Obama defends close US relationship with Saudi Arabia
President Obama addressed concerns that Washington seems to give its most important Arab ally a pass on the terrorist funding that flows from the kingdom and about human rights abuses.
Riyadh, Saudi Arabia — President Barack Obama defended the U.S. government's willingness to cooperate closely with Saudi Arabia on national security despite deep concerns over human rights abuses, as he led an array of current and former American statesmen in paying respects Tuesday following the death of King Abdullah.
Saudi Arabia's status as one of Washington's most important Arab allies has at times appeared to trump U.S. concerns about the terrorist funding that flows from the kingdom and about human rights abuses. But Obama said he has found it most effective to apply steady pressure over human rights "even as we are getting business done that needs to get done."
"Sometimes we need to balance our need to speak to them about human rights issues with immediate concerns we have in terms of counterterrorism or dealing with regional stability," Obama said in a CNN interview that aired in advance of Obama's arrival in Riyadh.
The president and first lady Michelle Obama stepped off their plane the Riyadh airport's modern VIP terminal and onto a red carpet, where they were greeted by new King Salman bin Abdul-Aziz Al Saud. A few dozen Saudi officials paraded past the Obamas after a military band played both countries' national anthems.
Some of the all-male Saudi delegation shook hands with Mrs. Obama while others gave her a nod as they passed by. Mrs. Obama wore full-length clothing but no headscarf, as is typical for many Western women in Saudi Arabia, despite the strict dress code for Saudi women appearing in public.
During his four-hour stop in Saudi Arabia, Obama was to hold his first formal meeting with Salman, and then attend a dinner with other Saudi officials at the Erga Palace.
Obama suggested that during those conversations, he would not be raising U.S. concerns about Saudi Arabia's flogging of blogger Raif Badawi, who was convicted of insulting Islam and sentenced to 10 years in prison and 1,000 lashes.
His first flogging took place in early January in front of dozens of people in the Red Sea city of Jiddah, though a second round has been postponed after a doctor said his wounds from the first lashes had not yet healed.
"On this visit, obviously a lot of this is just paying respects to King Abdullah, who in his own fashion presented some modest reform efforts within the kingdom," Obama said.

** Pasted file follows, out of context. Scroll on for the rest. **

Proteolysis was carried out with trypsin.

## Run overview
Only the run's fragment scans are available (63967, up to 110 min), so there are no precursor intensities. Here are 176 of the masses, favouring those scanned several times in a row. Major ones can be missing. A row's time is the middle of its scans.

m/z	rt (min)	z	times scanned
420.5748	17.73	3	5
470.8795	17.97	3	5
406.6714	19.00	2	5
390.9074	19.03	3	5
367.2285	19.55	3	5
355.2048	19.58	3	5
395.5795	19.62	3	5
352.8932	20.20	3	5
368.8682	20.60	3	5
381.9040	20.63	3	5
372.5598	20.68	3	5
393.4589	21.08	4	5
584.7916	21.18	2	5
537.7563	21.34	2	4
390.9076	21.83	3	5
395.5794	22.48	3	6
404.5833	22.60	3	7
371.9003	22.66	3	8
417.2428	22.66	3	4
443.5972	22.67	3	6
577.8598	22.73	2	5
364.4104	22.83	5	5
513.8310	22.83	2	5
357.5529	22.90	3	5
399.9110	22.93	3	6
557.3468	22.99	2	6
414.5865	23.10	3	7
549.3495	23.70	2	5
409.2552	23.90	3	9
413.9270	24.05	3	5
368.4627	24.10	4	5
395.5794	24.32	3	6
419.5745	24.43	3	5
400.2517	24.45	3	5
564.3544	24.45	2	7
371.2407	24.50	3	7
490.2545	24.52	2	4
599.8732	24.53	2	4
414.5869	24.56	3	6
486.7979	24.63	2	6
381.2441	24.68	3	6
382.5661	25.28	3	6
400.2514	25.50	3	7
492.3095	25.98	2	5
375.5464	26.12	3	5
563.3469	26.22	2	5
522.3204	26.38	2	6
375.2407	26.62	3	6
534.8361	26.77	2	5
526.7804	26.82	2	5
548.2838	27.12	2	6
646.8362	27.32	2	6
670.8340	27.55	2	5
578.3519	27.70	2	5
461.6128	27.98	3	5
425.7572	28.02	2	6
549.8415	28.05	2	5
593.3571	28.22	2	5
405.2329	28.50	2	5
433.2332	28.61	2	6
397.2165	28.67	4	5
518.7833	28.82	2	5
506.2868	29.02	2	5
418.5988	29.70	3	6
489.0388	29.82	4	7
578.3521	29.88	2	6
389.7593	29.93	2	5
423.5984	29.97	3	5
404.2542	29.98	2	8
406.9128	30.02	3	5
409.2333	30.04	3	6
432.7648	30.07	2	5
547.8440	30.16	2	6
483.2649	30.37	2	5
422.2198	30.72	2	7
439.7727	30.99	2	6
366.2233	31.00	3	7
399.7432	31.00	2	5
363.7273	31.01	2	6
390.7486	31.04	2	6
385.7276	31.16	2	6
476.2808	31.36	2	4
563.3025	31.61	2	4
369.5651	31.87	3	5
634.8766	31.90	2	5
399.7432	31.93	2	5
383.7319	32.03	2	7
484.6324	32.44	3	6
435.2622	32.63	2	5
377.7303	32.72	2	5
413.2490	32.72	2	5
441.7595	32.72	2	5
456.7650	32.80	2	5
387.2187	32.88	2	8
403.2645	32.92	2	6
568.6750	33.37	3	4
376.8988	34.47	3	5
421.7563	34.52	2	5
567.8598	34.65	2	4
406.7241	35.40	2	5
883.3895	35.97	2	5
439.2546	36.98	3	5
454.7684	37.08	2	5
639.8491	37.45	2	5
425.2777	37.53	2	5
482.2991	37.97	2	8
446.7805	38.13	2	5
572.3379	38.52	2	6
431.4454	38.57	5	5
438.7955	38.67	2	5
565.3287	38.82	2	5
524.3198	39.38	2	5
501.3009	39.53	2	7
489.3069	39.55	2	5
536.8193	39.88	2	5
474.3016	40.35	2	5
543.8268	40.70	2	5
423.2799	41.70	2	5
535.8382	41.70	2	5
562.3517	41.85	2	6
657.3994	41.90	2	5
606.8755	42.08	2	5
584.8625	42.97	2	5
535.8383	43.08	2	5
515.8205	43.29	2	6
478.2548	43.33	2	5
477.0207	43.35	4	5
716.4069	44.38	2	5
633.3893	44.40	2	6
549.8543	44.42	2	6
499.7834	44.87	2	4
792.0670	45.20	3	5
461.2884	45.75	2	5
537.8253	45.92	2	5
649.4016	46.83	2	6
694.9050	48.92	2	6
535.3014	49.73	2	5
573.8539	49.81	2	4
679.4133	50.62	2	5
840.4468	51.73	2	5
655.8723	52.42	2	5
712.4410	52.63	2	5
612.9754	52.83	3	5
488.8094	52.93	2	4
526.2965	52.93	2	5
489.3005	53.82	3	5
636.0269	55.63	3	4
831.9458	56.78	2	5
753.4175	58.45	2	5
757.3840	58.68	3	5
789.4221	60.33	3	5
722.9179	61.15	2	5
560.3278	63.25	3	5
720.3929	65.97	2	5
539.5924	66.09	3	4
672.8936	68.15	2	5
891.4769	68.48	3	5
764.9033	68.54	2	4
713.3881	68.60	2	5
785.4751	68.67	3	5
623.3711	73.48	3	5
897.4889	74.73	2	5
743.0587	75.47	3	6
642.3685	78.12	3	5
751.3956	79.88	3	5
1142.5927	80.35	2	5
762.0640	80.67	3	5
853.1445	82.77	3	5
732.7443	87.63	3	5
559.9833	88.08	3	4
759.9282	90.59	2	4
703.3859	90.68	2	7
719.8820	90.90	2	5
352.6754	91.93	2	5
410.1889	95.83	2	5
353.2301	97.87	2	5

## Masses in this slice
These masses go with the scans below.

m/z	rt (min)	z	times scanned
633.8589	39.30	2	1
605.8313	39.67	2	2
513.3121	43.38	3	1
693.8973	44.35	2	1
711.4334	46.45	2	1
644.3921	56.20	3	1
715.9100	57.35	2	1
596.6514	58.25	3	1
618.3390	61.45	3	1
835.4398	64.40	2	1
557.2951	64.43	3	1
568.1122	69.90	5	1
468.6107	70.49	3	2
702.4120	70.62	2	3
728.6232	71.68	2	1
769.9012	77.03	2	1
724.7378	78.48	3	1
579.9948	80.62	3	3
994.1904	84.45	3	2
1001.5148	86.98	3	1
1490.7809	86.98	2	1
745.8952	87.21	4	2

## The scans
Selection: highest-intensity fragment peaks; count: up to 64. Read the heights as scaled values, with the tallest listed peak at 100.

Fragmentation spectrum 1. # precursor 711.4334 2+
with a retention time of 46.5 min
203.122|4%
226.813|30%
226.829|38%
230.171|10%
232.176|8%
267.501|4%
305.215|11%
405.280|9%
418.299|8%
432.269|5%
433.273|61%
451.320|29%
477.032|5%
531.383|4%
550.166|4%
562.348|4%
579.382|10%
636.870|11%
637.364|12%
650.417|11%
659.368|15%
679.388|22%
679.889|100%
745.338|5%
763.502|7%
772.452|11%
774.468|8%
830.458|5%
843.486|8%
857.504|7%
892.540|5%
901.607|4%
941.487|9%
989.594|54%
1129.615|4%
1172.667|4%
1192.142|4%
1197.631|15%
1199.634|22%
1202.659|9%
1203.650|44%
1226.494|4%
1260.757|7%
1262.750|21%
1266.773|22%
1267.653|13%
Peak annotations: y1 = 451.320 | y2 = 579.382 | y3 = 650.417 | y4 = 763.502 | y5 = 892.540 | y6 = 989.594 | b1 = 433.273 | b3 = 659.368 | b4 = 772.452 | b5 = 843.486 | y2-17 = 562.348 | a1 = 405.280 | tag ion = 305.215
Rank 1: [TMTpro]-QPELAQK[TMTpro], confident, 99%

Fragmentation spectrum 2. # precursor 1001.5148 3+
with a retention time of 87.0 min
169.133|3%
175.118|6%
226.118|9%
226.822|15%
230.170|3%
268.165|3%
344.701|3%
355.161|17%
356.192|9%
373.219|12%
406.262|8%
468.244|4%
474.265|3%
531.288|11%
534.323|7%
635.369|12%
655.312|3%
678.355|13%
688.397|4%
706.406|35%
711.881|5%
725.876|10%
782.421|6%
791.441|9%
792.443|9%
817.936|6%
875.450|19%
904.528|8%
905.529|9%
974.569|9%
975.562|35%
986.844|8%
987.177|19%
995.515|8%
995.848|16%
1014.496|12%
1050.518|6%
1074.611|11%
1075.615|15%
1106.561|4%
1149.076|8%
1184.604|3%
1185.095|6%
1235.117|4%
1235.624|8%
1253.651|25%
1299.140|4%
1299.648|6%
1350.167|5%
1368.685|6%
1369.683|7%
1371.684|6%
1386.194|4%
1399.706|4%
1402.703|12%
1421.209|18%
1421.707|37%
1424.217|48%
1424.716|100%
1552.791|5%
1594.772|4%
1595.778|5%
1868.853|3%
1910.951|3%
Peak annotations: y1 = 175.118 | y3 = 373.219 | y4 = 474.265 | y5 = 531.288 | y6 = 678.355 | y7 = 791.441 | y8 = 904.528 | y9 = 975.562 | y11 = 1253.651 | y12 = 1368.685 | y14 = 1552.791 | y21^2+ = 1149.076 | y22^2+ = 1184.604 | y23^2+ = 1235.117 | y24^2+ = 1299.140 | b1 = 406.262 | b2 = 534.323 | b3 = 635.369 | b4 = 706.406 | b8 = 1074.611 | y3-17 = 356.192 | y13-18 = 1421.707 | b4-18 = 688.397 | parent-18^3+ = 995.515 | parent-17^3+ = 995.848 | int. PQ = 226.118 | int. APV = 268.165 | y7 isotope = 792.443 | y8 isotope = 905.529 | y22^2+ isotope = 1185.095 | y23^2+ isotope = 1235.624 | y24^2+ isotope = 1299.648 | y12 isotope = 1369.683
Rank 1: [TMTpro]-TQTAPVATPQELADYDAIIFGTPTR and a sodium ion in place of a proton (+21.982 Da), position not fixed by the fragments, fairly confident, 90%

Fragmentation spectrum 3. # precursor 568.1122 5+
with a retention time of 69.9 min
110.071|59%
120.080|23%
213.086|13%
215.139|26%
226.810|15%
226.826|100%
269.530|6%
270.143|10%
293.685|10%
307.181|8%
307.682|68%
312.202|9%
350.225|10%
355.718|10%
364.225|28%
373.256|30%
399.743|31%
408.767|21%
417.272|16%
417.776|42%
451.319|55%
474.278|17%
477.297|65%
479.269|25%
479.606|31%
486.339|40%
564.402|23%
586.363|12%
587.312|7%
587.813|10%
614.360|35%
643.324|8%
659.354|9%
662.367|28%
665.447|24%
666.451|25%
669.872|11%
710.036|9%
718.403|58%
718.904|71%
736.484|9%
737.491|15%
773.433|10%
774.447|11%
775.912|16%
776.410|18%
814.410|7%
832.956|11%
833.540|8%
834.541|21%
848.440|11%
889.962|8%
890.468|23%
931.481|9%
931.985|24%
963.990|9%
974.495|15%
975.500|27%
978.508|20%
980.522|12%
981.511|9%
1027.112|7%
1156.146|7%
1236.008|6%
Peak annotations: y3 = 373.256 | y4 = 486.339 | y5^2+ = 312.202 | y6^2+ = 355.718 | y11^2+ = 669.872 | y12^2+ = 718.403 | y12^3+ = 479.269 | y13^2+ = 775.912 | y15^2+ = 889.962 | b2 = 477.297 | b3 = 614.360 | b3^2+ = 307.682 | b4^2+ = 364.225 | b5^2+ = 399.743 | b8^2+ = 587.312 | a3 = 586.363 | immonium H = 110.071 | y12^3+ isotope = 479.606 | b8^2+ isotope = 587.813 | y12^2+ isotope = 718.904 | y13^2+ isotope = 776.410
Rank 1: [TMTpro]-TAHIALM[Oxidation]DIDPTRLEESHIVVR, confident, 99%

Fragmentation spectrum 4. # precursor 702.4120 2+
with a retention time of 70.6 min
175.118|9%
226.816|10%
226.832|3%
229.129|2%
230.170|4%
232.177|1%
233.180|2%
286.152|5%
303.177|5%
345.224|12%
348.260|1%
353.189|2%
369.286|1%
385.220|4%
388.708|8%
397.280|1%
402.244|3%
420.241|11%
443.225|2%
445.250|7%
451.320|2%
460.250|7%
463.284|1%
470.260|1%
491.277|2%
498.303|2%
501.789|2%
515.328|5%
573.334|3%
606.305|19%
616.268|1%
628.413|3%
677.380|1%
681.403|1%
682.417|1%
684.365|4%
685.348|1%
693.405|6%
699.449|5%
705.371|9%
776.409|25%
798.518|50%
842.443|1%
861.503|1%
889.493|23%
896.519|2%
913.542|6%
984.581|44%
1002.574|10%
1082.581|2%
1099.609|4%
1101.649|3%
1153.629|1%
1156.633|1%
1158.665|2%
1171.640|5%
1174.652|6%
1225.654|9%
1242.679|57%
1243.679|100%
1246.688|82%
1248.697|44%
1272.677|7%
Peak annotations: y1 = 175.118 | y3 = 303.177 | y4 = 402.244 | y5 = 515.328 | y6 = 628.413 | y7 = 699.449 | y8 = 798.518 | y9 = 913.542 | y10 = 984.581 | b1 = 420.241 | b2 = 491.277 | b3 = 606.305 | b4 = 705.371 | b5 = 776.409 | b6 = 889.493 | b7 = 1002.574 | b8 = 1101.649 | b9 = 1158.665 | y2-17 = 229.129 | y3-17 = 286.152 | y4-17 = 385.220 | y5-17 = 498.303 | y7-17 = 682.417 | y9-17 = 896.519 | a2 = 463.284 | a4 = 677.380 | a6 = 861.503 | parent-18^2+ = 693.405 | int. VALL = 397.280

Obama cut short the final day of his trip to India to make the four-hour stop in Riyadh. Further underscoring the key role Saudi Arabia has long played in U.S. foreign policy in the Middle East was the extensive delegation that joined Obama for the visit.
Secretary of State John Kerry was joining Obama in Riyadh, along with former Secretaries of State Condoleezza Rice and James Baker III, both of whom served Republican presidents. Former White House national security advisers Brent Scowcroft, Sandy Berger and Stephen Hadley also made the trip, as did Sen. John McCain, the Arizona republican who is a frequent critic of Obama's foreign policy in the Middle East.
CIA Director John Brennan and Gen. Lloyd Austin, commander of U.S. Central Command, which overseas military activity in the Middle East, were also taking part in Tuesday's meetings with the Saudis.
"It meets the threshold of being bipartisan, high-level and people who worked very closely with Saudi Arabia over many years," said Ben Rhodes, Obama's deputy national security adviser.
Despite vast differences of opinions on many issues, the U.S. and Saudi Arabia have worked in close coordination to address evolving security concerns in the tumultuous region. Most recently, Saudi Arabia became one of a handful of Arab nations that have joined the U.S. in launching airstrikes against the Islamic State group in Iraq and Syria.
In his initial days on the throne, the 79-year-old Salman has given little indication that he plans to bring fundamental changes to his country's policies. In a nationally televised address shortly after his half brother's death, Salman vowed to hew to "the correct policies which Saudi Arabia has followed since its establishment."
Obama acknowledged that the U.S. willingness to pursue close ties with Saudi Arabia despite human rights abuses often makes America's allies uncomfortable.
"The trend-line is one that I will sustain throughout the rest of my presidency," Obama said, "and that is to make the case to our friends and allies that if they want a society that is able to sustain itself in this day and age, then they're going to have to change how they do business."
Obama's presidency has also been marked by occasional strains with the Saudi royal family. Abdullah, the 90-year-old monarch who died Friday, had pressed the U.S. to take more aggressive action to force Syrian President Bashar Assad from power. The royal family is also deeply skeptical of Obama's diplomacy with rival Iran.
Salman is a veteran of the country's top leadership and well-versed in diplomacy from nearly 50 years as the governor of the capital Riyadh. He is known as a mediator of disputes within the sprawling royal family who increasingly took on the duties of the king as the ailing Abdullah became more incapacitated.
Several regional leaders traveled to Saudi Arabia to attend Abdullah's Muslim-only funeral Friday. Since then, a string of Western leaders and top dignitaries have announced plans to travel to the kingdom to pay their respects and meet the newly enthroned king.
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